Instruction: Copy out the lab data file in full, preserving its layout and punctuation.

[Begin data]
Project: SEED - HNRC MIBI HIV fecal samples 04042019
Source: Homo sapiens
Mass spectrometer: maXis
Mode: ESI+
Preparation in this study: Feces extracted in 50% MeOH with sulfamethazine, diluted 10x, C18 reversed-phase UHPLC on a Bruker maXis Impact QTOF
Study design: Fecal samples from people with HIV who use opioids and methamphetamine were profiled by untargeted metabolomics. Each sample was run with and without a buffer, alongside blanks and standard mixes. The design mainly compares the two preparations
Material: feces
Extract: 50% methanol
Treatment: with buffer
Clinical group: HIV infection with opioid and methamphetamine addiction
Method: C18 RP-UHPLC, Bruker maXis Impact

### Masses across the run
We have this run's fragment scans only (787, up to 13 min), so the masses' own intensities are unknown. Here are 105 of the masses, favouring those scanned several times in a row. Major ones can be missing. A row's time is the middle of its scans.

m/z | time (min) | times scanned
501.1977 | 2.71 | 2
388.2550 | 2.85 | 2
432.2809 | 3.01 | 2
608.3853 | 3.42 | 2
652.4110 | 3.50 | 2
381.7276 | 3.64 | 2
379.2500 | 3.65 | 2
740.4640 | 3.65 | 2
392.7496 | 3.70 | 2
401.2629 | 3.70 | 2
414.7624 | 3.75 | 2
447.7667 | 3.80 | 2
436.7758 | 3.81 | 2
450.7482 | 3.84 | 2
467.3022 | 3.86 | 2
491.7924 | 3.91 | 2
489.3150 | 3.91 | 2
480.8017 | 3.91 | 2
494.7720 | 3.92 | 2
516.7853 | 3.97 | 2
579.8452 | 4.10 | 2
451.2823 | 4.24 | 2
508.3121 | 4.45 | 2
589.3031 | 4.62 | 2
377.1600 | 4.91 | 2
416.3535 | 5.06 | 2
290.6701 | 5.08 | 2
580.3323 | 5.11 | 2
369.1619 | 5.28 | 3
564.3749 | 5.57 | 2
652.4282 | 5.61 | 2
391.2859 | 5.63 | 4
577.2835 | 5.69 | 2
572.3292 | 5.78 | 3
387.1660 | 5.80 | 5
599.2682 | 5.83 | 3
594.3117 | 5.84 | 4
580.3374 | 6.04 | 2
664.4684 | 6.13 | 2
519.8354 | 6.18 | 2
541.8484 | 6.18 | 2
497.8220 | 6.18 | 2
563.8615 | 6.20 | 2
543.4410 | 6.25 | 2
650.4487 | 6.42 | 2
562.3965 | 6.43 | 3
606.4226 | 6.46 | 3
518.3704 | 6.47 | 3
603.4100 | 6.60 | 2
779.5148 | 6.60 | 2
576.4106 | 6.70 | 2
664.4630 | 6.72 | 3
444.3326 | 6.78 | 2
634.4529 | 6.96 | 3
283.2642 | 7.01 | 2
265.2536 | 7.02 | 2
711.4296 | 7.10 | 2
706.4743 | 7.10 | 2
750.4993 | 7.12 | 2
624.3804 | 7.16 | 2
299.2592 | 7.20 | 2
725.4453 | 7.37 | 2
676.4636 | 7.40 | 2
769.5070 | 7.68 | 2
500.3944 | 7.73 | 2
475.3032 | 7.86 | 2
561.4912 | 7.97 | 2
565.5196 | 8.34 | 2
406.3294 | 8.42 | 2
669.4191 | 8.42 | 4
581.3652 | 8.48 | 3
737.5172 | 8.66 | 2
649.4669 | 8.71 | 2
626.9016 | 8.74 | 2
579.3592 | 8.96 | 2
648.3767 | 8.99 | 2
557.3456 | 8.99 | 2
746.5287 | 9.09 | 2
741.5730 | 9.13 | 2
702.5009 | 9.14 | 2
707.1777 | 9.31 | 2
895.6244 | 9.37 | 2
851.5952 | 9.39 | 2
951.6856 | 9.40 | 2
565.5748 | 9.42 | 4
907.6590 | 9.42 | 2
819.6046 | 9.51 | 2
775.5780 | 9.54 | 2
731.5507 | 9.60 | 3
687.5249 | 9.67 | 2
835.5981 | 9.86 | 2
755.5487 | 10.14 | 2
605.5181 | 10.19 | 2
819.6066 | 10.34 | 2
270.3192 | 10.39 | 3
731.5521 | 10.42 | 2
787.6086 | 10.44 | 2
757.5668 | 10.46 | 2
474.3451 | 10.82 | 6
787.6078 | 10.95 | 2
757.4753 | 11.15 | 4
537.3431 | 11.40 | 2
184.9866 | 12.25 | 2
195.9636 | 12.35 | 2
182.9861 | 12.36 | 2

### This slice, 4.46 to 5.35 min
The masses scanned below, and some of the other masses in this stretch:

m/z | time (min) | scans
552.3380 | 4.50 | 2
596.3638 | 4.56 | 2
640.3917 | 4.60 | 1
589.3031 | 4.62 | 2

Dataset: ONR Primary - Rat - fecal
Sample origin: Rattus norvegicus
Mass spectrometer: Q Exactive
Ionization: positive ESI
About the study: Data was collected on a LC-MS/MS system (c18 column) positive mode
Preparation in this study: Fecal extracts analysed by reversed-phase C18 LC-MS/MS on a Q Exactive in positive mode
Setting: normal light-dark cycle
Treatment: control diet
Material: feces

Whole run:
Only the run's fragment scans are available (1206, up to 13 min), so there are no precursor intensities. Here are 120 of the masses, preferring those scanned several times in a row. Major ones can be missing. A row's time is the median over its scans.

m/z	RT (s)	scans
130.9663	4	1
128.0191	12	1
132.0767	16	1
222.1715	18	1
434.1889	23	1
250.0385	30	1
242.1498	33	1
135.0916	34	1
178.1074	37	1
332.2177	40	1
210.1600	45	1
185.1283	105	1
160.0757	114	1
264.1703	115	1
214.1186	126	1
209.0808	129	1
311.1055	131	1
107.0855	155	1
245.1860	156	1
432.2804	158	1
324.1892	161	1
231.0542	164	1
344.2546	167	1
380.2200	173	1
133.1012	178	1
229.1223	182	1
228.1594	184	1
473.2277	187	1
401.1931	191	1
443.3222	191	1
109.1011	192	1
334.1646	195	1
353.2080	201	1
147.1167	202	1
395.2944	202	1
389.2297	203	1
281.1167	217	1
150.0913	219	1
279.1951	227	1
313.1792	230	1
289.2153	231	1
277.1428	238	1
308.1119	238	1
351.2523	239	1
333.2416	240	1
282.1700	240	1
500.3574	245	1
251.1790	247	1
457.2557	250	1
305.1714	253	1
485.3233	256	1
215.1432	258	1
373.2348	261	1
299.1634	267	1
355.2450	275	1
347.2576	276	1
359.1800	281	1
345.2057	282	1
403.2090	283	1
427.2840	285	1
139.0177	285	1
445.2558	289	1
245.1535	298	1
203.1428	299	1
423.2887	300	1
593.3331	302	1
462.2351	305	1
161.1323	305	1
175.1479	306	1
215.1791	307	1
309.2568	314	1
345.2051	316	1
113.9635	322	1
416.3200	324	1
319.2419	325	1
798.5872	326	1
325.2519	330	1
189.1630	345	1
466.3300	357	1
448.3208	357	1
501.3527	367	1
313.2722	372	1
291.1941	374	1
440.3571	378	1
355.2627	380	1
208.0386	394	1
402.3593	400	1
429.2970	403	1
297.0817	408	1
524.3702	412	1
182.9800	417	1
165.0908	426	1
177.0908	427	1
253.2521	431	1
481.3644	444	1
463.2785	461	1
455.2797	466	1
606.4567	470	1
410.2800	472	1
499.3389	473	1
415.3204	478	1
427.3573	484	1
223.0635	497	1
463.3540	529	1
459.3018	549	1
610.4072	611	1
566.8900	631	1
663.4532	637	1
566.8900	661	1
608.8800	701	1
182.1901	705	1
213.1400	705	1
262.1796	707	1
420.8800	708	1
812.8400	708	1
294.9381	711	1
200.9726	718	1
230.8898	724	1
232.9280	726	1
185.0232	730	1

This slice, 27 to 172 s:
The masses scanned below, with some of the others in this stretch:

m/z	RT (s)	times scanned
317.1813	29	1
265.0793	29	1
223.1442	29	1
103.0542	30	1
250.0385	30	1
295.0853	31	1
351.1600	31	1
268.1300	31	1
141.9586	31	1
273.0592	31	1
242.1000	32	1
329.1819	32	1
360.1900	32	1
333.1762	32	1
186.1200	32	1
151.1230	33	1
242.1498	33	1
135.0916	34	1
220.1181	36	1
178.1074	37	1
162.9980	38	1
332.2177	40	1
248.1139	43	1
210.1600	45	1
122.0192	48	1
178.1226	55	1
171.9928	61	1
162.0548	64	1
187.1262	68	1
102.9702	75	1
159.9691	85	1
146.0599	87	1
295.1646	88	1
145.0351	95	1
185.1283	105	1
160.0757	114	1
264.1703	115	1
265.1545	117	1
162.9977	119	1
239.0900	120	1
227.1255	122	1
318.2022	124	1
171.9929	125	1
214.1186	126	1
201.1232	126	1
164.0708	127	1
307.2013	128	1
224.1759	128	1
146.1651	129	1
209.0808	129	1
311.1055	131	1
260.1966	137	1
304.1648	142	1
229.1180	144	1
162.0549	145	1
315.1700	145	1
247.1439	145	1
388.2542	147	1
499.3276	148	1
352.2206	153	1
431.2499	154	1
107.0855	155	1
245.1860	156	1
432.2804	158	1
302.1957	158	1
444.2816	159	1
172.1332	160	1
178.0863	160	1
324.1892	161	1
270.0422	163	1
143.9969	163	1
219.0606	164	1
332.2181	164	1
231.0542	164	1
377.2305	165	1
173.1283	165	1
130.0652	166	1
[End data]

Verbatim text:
Project: SEED - HNRC MIBI HIV fecal samples 04042019
Source: Homo sapiens
Mass spectrometer: maXis
Mode: ESI+
Preparation in this study: Feces extracted in 50% MeOH with sulfamethazine, diluted 10x, C18 reversed-phase UHPLC on a Bruker maXis Impact QTOF
Study design: Fecal samples from people with HIV who use opioids and methamphetamine were profiled by untargeted metabolomics. Each sample was run with and without a buffer, alongside blanks and standard mixes. The design mainly compares the two preparations
Material: feces
Extract: 50% methanol
Treatment: with buffer
Clinical group: HIV infection with opioid and methamphetamine addiction
Method: C18 RP-UHPLC, Bruker maXis Impact

### Masses across the run
We have this run's fragment scans only (787, up to 13 min), so the masses' own intensities are unknown. Here are 105 of the masses, favouring those scanned several times in a row. Major ones can be missing. A row's time is the middle of its scans.

m/z | time (min) | times scanned
501.1977 | 2.71 | 2
388.2550 | 2.85 | 2
432.2809 | 3.01 | 2
608.3853 | 3.42 | 2
652.4110 | 3.50 | 2
381.7276 | 3.64 | 2
379.2500 | 3.65 | 2
740.4640 | 3.65 | 2
392.7496 | 3.70 | 2
401.2629 | 3.70 | 2
414.7624 | 3.75 | 2
447.7667 | 3.80 | 2
436.7758 | 3.81 | 2
450.7482 | 3.84 | 2
467.3022 | 3.86 | 2
491.7924 | 3.91 | 2
489.3150 | 3.91 | 2
480.8017 | 3.91 | 2
494.7720 | 3.92 | 2
516.7853 | 3.97 | 2
579.8452 | 4.10 | 2
451.2823 | 4.24 | 2
508.3121 | 4.45 | 2
589.3031 | 4.62 | 2
377.1600 | 4.91 | 2
416.3535 | 5.06 | 2
290.6701 | 5.08 | 2
580.3323 | 5.11 | 2
369.1619 | 5.28 | 3
564.3749 | 5.57 | 2
652.4282 | 5.61 | 2
391.2859 | 5.63 | 4
577.2835 | 5.69 | 2
572.3292 | 5.78 | 3
387.1660 | 5.80 | 5
599.2682 | 5.83 | 3
594.3117 | 5.84 | 4
580.3374 | 6.04 | 2
664.4684 | 6.13 | 2
519.8354 | 6.18 | 2
541.8484 | 6.18 | 2
497.8220 | 6.18 | 2
563.8615 | 6.20 | 2
543.4410 | 6.25 | 2
650.4487 | 6.42 | 2
562.3965 | 6.43 | 3
606.4226 | 6.46 | 3
518.3704 | 6.47 | 3
603.4100 | 6.60 | 2
779.5148 | 6.60 | 2
576.4106 | 6.70 | 2
664.4630 | 6.72 | 3
444.3326 | 6.78 | 2
634.4529 | 6.96 | 3
283.2642 | 7.01 | 2
265.2536 | 7.02 | 2
711.4296 | 7.10 | 2
706.4743 | 7.10 | 2
750.4993 | 7.12 | 2
624.3804 | 7.16 | 2
299.2592 | 7.20 | 2
725.4453 | 7.37 | 2
676.4636 | 7.40 | 2
769.5070 | 7.68 | 2
500.3944 | 7.73 | 2
475.3032 | 7.86 | 2
561.4912 | 7.97 | 2
565.5196 | 8.34 | 2
406.3294 | 8.42 | 2
669.4191 | 8.42 | 4
581.3652 | 8.48 | 3
737.5172 | 8.66 | 2
649.4669 | 8.71 | 2
626.9016 | 8.74 | 2
579.3592 | 8.96 | 2
648.3767 | 8.99 | 2
557.3456 | 8.99 | 2
746.5287 | 9.09 | 2
741.5730 | 9.13 | 2
702.5009 | 9.14 | 2
707.1777 | 9.31 | 2
895.6244 | 9.37 | 2
851.5952 | 9.39 | 2
951.6856 | 9.40 | 2
565.5748 | 9.42 | 4
907.6590 | 9.42 | 2
819.6046 | 9.51 | 2
775.5780 | 9.54 | 2
731.5507 | 9.60 | 3
687.5249 | 9.67 | 2
835.5981 | 9.86 | 2
755.5487 | 10.14 | 2
605.5181 | 10.19 | 2
819.6066 | 10.34 | 2
270.3192 | 10.39 | 3
731.5521 | 10.42 | 2
787.6086 | 10.44 | 2
757.5668 | 10.46 | 2
474.3451 | 10.82 | 6
787.6078 | 10.95 | 2
757.4753 | 11.15 | 4
537.3431 | 11.40 | 2
184.9866 | 12.25 | 2
195.9636 | 12.35 | 2
182.9861 | 12.36 | 2

### This slice, 4.46 to 5.35 min
The masses scanned below, and some of the other masses in this stretch:

m/z | time (min) | scans
552.3380 | 4.50 | 2
596.3638 | 4.56 | 2
640.3917 | 4.60 | 1
589.3031 | 4.62 | 2

Dataset: ONR Primary - Rat - fecal
Sample origin: Rattus norvegicus
Mass spectrometer: Q Exactive
Ionization: positive ESI
About the study: Data was collected on a LC-MS/MS system (c18 column) positive mode
Preparation in this study: Fecal extracts analysed by reversed-phase C18 LC-MS/MS on a Q Exactive in positive mode
Setting: normal light-dark cycle
Treatment: control diet
Material: feces

Whole run:
Only the run's fragment scans are available (1206, up to 13 min), so there are no precursor intensities. Here are 120 of the masses, preferring those scanned several times in a row. Major ones can be missing. A row's time is the median over its scans.

m/z	RT (s)	scans
130.9663	4	1
128.0191	12	1
132.0767	16	1
222.1715	18	1
434.1889	23	1
250.0385	30	1
242.1498	33	1
135.0916	34	1
178.1074	37	1
332.2177	40	1
210.1600	45	1
185.1283	105	1
160.0757	114	1
264.1703	115	1
214.1186	126	1
209.0808	129	1
311.1055	131	1
107.0855	155	1
245.1860	156	1
432.2804	158	1
324.1892	161	1
231.0542	164	1
344.2546	167	1
380.2200	173	1
133.1012	178	1
229.1223	182	1
228.1594	184	1
473.2277	187	1
401.1931	191	1
443.3222	191	1
109.1011	192	1
334.1646	195	1
353.2080	201	1
147.1167	202	1
395.2944	202	1
389.2297	203	1
281.1167	217	1
150.0913	219	1
279.1951	227	1
313.1792	230	1
289.2153	231	1
277.1428	238	1
308.1119	238	1
351.2523	239	1
333.2416	240	1
282.1700	240	1
500.3574	245	1
251.1790	247	1
457.2557	250	1
305.1714	253	1
485.3233	256	1
215.1432	258	1
373.2348	261	1
299.1634	267	1
355.2450	275	1
347.2576	276	1
359.1800	281	1
345.2057	282	1
403.2090	283	1
427.2840	285	1
139.0177	285	1
445.2558	289	1
245.1535	298	1
203.1428	299	1
423.2887	300	1
593.3331	302	1
462.2351	305	1
161.1323	305	1
175.1479	306	1
215.1791	307	1
309.2568	314	1
345.2051	316	1
113.9635	322	1
416.3200	324	1
319.2419	325	1
798.5872	326	1
325.2519	330	1
189.1630	345	1
466.3300	357	1
448.3208	357	1
501.3527	367	1
313.2722	372	1
291.1941	374	1
440.3571	378	1
355.2627	380	1
208.0386	394	1
402.3593	400	1
429.2970	403	1
297.0817	408	1
524.3702	412	1
182.9800	417	1
165.0908	426	1
177.0908	427	1
253.2521	431	1
481.3644	444	1
463.2785	461	1
455.2797	466	1
606.4567	470	1
410.2800	472	1
499.3389	473	1
415.3204	478	1
427.3573	484	1
223.0635	497	1
463.3540	529	1
459.3018	549	1
610.4072	611	1
566.8900	631	1
663.4532	637	1
566.8900	661	1
608.8800	701	1
182.1901	705	1
213.1400	705	1
262.1796	707	1
420.8800	708	1
812.8400	708	1
294.9381	711	1
200.9726	718	1
230.8898	724	1
232.9280	726	1
185.0232	730	1

This slice, 27 to 172 s:
The masses scanned below, with some of the others in this stretch:

m/z	RT (s)	times scanned
317.1813	29	1
265.0793	29	1
223.1442	29	1
103.0542	30	1
250.0385	30	1
295.0853	31	1
351.1600	31	1
268.1300	31	1
141.9586	31	1
273.0592	31	1
242.1000	32	1
329.1819	32	1
360.1900	32	1
333.1762	32	1
186.1200	32	1
151.1230	33	1
242.1498	33	1
135.0916	34	1
220.1181	36	1
178.1074	37	1
162.9980	38	1
332.2177	40	1
248.1139	43	1
210.1600	45	1
122.0192	48	1
178.1226	55	1
171.9928	61	1
162.0548	64	1
187.1262	68	1
102.9702	75	1
159.9691	85	1
146.0599	87	1
295.1646	88	1
145.0351	95	1
185.1283	105	1
160.0757	114	1
264.1703	115	1
265.1545	117	1
162.9977	119	1
239.0900	120	1
227.1255	122	1
318.2022	124	1
171.9929	125	1
214.1186	126	1
201.1232	126	1
164.0708	127	1
307.2013	128	1
224.1759	128	1
146.1651	129	1
209.0808	129	1
311.1055	131	1
260.1966	137	1
304.1648	142	1
229.1180	144	1
162.0549	145	1
315.1700	145	1
247.1439	145	1
388.2542	147	1
499.3276	148	1
352.2206	153	1
431.2499	154	1
107.0855	155	1
245.1860	156	1
432.2804	158	1
302.1957	158	1
444.2816	159	1
172.1332	160	1
178.0863	160	1
324.1892	161	1
270.0422	163	1
143.9969	163	1
219.0606	164	1
332.2181	164	1
231.0542	164	1
377.2305	165	1
173.1283	165	1
130.0652	166	1